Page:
There were instances where treatment options were inadequately provided, with little discussion on the merits and drawbacks of specific treatments, or on the exploration of non-pharmaceutical approaches to enhancing health. In the face of these challenges, many of us have learned to navigate the healthcare system with resilience and determination. However, the scars of these encounters serve as a reminder of the critical need for empathy, communication, and partnership between patients and healthcare providers.

It might seem that doctors lacked updated information because of the rarity of the disease and this contributed to a perceived lack of compassion. While educating doctors about rare diseases through continued medical education may seem like a policy intervention, its effectiveness is doubtful if the number of cases is very small. However, compassion extends beyond mere expertise and information. Doctors possess the means to acquire new information—all they need is empathy, respect, and genuine care. It is not just about expertise. It is about compassion and the courage to sometimes admit, “I don’t know, but let’s find out together what is best to be done.”

Patient Engagement

While treatment and medical care play pivotal roles for individuals with rare diseases, they are not a panacea. Equally significant are the many concerns accompanying a diagnosis—such as an individual’s ability to pursue aspirations and goals, its effect on family dynamics and children, and the development of coping strategies to navigate uncertainties. These factors profoundly influence a person’s day-to-day life with a rare disease. All these concerns are not automatically taken care of by being treated.

The National Policy of Rare Diseases recognises that there is a lack of epidemiological data about rare diseases in India and that the definition of a rare disease is not yet available in the country.

For example, I took all the possible treatments for acromegaly—undergoing surgery, taking radiation, and then monthly injections to keep the growth hormone under control. My acromegaly has been “cured” (under control without any medication) in the last eight years. However, I still suffer from muscle plain, neuropathy, low-energy, heart issues (cardio-myopathy) and mental health issues, which affect my daily life. Therefore, it is essential for any policy on rare diseases to prioritise improving the quality of life of patients.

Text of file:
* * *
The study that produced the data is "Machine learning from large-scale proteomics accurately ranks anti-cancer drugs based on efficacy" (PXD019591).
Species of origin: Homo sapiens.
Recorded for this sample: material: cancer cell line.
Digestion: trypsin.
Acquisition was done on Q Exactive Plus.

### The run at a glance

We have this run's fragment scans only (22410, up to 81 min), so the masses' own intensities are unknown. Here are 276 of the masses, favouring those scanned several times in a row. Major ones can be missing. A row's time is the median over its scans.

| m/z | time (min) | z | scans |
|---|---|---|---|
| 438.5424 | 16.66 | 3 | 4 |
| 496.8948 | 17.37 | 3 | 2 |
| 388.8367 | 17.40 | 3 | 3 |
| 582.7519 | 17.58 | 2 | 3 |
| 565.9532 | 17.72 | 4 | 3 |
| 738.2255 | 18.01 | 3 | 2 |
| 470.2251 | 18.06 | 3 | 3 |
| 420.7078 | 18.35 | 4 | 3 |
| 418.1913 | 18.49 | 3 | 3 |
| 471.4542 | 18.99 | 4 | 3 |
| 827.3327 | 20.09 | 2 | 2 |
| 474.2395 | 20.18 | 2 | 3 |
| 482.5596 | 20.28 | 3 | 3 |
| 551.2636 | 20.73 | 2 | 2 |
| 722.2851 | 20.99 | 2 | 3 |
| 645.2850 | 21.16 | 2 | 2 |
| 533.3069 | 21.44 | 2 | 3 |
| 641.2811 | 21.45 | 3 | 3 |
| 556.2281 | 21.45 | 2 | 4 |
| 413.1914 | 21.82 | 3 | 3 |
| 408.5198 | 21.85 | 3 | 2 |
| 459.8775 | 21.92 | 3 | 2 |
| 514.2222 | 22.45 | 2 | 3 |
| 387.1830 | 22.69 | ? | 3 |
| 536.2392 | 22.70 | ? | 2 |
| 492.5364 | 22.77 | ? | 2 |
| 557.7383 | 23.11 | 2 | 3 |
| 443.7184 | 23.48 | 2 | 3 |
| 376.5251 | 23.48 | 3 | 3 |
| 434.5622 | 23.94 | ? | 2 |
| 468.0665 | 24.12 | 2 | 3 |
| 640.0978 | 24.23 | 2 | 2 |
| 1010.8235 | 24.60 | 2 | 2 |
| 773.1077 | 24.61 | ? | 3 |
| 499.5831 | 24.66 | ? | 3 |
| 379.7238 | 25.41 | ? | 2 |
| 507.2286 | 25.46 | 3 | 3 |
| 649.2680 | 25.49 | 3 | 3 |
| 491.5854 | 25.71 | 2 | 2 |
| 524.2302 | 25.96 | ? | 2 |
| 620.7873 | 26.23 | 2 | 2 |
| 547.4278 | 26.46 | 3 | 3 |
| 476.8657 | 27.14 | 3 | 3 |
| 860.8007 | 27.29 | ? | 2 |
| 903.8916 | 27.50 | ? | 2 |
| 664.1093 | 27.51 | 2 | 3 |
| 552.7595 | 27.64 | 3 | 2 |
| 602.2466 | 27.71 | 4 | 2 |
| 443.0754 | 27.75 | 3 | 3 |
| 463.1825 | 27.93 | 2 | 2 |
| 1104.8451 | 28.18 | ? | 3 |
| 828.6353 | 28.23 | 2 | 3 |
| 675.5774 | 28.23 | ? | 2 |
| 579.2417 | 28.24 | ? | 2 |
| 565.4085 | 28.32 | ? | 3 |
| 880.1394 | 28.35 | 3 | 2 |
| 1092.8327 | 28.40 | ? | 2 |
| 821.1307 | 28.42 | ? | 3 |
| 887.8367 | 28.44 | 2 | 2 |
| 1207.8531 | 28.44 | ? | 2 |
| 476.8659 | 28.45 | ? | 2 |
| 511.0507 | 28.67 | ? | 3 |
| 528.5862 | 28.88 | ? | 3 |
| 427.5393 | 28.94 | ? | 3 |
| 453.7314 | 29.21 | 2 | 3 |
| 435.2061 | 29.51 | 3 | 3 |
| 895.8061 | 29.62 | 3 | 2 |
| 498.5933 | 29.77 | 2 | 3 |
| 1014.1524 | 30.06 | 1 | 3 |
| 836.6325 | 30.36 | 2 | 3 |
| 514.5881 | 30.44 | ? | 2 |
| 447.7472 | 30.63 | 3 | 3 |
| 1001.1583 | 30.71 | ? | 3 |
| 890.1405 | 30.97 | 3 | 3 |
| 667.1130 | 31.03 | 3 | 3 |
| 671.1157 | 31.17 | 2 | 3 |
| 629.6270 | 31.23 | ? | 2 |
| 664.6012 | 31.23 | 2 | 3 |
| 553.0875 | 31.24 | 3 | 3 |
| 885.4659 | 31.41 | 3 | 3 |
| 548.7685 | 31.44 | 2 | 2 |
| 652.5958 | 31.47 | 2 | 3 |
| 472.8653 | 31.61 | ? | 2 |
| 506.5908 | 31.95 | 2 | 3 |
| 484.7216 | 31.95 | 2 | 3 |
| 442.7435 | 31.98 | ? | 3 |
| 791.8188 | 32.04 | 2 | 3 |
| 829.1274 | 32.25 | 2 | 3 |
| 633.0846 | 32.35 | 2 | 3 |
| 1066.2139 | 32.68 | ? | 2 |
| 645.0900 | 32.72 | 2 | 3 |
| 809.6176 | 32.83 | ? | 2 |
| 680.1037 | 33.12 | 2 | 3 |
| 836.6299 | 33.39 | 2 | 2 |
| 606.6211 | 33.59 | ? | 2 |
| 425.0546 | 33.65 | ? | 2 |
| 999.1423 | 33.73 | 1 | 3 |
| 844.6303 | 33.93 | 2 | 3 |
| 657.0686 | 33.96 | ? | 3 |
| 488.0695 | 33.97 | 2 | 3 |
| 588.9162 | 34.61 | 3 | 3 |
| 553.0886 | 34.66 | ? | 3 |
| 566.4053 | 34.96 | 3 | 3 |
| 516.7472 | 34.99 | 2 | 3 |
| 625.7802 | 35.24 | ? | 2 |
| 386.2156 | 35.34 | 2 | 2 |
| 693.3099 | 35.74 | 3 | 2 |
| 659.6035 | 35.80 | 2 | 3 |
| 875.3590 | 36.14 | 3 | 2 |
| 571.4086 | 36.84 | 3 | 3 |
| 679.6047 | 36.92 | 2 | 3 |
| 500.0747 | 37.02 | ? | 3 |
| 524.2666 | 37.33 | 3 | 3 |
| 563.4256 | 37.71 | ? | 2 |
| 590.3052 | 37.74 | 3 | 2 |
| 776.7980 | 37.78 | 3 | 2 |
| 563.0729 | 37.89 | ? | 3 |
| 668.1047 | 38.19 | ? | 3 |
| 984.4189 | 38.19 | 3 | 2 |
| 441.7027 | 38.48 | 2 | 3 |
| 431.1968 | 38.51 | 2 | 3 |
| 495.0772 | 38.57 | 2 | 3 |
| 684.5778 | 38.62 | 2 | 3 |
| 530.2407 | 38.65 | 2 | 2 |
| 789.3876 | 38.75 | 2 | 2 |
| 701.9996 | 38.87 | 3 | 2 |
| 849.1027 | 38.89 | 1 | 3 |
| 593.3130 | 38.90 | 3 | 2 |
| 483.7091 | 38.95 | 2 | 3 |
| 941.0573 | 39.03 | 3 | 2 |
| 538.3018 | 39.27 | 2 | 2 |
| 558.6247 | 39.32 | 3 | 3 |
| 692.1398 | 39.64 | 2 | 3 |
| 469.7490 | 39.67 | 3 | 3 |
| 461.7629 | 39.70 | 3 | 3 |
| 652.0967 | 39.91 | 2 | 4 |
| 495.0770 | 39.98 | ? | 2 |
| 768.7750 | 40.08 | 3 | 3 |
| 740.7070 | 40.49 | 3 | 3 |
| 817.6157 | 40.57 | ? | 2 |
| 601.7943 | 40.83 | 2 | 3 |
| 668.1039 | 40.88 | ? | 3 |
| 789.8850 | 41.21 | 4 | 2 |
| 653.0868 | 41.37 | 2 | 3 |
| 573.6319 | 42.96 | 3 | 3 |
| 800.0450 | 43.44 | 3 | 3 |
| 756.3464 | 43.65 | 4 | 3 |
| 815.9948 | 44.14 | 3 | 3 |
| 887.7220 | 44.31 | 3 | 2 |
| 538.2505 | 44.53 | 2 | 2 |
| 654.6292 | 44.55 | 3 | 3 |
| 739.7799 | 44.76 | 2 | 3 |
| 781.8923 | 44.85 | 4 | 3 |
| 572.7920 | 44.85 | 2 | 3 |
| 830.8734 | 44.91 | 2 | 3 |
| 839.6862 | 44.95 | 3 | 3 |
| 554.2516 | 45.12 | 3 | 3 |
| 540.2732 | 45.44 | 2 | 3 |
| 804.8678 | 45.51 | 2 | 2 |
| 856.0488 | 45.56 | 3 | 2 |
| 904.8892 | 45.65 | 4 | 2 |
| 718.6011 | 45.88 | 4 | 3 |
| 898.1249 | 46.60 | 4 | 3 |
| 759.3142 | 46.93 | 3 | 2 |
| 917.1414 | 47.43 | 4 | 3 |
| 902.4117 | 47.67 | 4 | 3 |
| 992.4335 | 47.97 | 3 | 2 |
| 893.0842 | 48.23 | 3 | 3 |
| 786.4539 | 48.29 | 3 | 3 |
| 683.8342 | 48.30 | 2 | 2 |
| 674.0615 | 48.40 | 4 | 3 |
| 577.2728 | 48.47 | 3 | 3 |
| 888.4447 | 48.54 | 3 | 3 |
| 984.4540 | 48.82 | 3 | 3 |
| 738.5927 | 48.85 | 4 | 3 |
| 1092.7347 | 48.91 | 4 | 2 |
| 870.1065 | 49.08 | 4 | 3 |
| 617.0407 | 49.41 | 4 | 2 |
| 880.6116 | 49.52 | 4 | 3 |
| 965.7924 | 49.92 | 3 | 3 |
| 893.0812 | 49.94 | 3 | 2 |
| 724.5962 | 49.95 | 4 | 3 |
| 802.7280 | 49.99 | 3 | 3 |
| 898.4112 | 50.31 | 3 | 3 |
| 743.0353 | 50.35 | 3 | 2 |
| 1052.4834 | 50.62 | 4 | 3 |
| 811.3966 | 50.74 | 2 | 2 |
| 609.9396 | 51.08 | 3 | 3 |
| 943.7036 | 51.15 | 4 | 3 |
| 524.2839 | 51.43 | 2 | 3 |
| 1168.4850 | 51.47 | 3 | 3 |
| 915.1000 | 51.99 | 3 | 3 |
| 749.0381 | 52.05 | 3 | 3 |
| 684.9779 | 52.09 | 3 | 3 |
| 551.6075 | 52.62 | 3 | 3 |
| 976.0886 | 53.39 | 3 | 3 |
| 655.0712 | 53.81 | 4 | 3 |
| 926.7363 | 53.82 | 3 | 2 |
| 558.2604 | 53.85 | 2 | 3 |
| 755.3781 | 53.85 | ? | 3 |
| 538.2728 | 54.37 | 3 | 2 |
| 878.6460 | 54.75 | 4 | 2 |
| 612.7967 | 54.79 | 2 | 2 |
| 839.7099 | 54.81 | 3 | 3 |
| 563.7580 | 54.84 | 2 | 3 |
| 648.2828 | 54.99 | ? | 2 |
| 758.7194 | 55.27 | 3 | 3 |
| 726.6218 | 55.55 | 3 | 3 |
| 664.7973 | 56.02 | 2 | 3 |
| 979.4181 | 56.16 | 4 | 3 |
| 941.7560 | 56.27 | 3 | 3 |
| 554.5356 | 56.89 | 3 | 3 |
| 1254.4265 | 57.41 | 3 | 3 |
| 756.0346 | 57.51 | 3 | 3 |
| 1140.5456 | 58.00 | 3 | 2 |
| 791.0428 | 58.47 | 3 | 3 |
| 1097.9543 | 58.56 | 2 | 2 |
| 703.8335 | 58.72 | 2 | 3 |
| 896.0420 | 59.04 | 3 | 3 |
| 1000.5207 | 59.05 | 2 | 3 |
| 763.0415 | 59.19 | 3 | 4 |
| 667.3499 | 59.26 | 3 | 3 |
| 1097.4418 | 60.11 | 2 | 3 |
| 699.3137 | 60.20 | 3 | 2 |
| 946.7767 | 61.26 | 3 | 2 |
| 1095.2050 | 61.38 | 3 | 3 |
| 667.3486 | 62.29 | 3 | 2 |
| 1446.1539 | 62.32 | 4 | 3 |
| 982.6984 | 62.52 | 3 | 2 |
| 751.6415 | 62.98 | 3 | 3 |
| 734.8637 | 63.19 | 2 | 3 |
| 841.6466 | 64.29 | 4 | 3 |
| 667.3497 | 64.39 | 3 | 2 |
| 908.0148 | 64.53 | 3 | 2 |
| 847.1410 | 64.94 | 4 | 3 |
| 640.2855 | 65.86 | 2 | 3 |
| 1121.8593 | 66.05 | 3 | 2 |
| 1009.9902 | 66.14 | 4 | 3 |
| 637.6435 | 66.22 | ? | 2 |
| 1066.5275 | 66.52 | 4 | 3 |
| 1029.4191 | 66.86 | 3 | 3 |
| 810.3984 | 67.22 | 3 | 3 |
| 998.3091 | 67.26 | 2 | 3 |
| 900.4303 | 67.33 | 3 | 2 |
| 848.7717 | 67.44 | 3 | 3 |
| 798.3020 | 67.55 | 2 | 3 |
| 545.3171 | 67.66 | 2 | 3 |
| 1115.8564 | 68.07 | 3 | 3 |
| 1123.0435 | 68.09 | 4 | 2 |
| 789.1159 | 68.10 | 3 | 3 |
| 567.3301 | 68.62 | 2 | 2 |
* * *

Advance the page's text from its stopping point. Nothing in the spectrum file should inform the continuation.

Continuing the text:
India unveiled its National Policy of Rare Diseases (NPRD) in 2021, marking a milestone in addressing the challenges faced by individuals and families grappling with rare diseases. While the policy recognises the immense health burden imposed by rare conditions, it falls short of embracing a truly holistic approach to mitigating their adverse impacts.

The NPRD recognises that there is a lack of epidemiological data about rare diseases in India and that the definition of a rare disease is not yet available in the country. While the World Health Organization defines a rare disease as a debilitating lifelong disease or disorder with a prevalence of one or less per 1,000 population, many countries have adopted different definitions. As of now, India relies on a list of rare diseases curated by a group of “experts” based solely on their clinical experience. Acromegaly does not appear on the list though recent research has estimated the prevalence of acromegaly to be six per 100,000 people.

The NPRD classifies rare diseases into three categories:

1) Disorders amenable to one-time curative treatment.

2) Diseases requiring long-term/lifelong treatment that costs relatively less and whose benefit has been documented in the literature. Annual or more frequent surveillance is required.

3) Diseases for which a definitive treatment is available but there are challenges in making the best choice, given that the therapy is very costly and that it is for life.

It is clear that the categorisation predominantly focuses on the treatment options. There are more than 7,000 rare diseases, and having cures and treatments for all of them is highly unlikely, at least in the near future. So, along with focusing on the diseases where definitive treatments are available and where prevention efforts can be made through prenatal screening, can the policy think of what it can offer to everyone living with a rare disease to improve their daily lives? Can the policy put people, and not their diseases, at the centre?

What truly matters is whether healthcare professionals understand the nuances of our condition, if viable treatments are available that are accessible and affordable, and, most importantly, if we feel validated and supported within the medical community.

If so, the policy would have sections on how to provide platforms for people to gain strength from each other, on what health system could help them lead better lives, on how people can be involved in building a repository of knowledge about the disease, on how their voices can be heard, and on how digital technologies can be used to provide resources to patients as well as their care providers. It is not impossible to design these systems, but it is only possible if people’s well-being is prioritised.

Undoubtedly, rare diseases affect a small percentage of people. But for individuals like me, being an outlier in the statistics is the least of our concerns. What truly matters is whether healthcare professionals understand the nuances of our condition, if viable treatments are available that are accessible and affordable, and, most importantly, if we feel validated and supported within the medical community. The absence of compassion in healthcare, if left unaddressed, poses not only a threat to individuals with rare diseases but also to anyone living with a chronic condition.

The views expressed here are personal.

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This article was last updated on March 20, 2024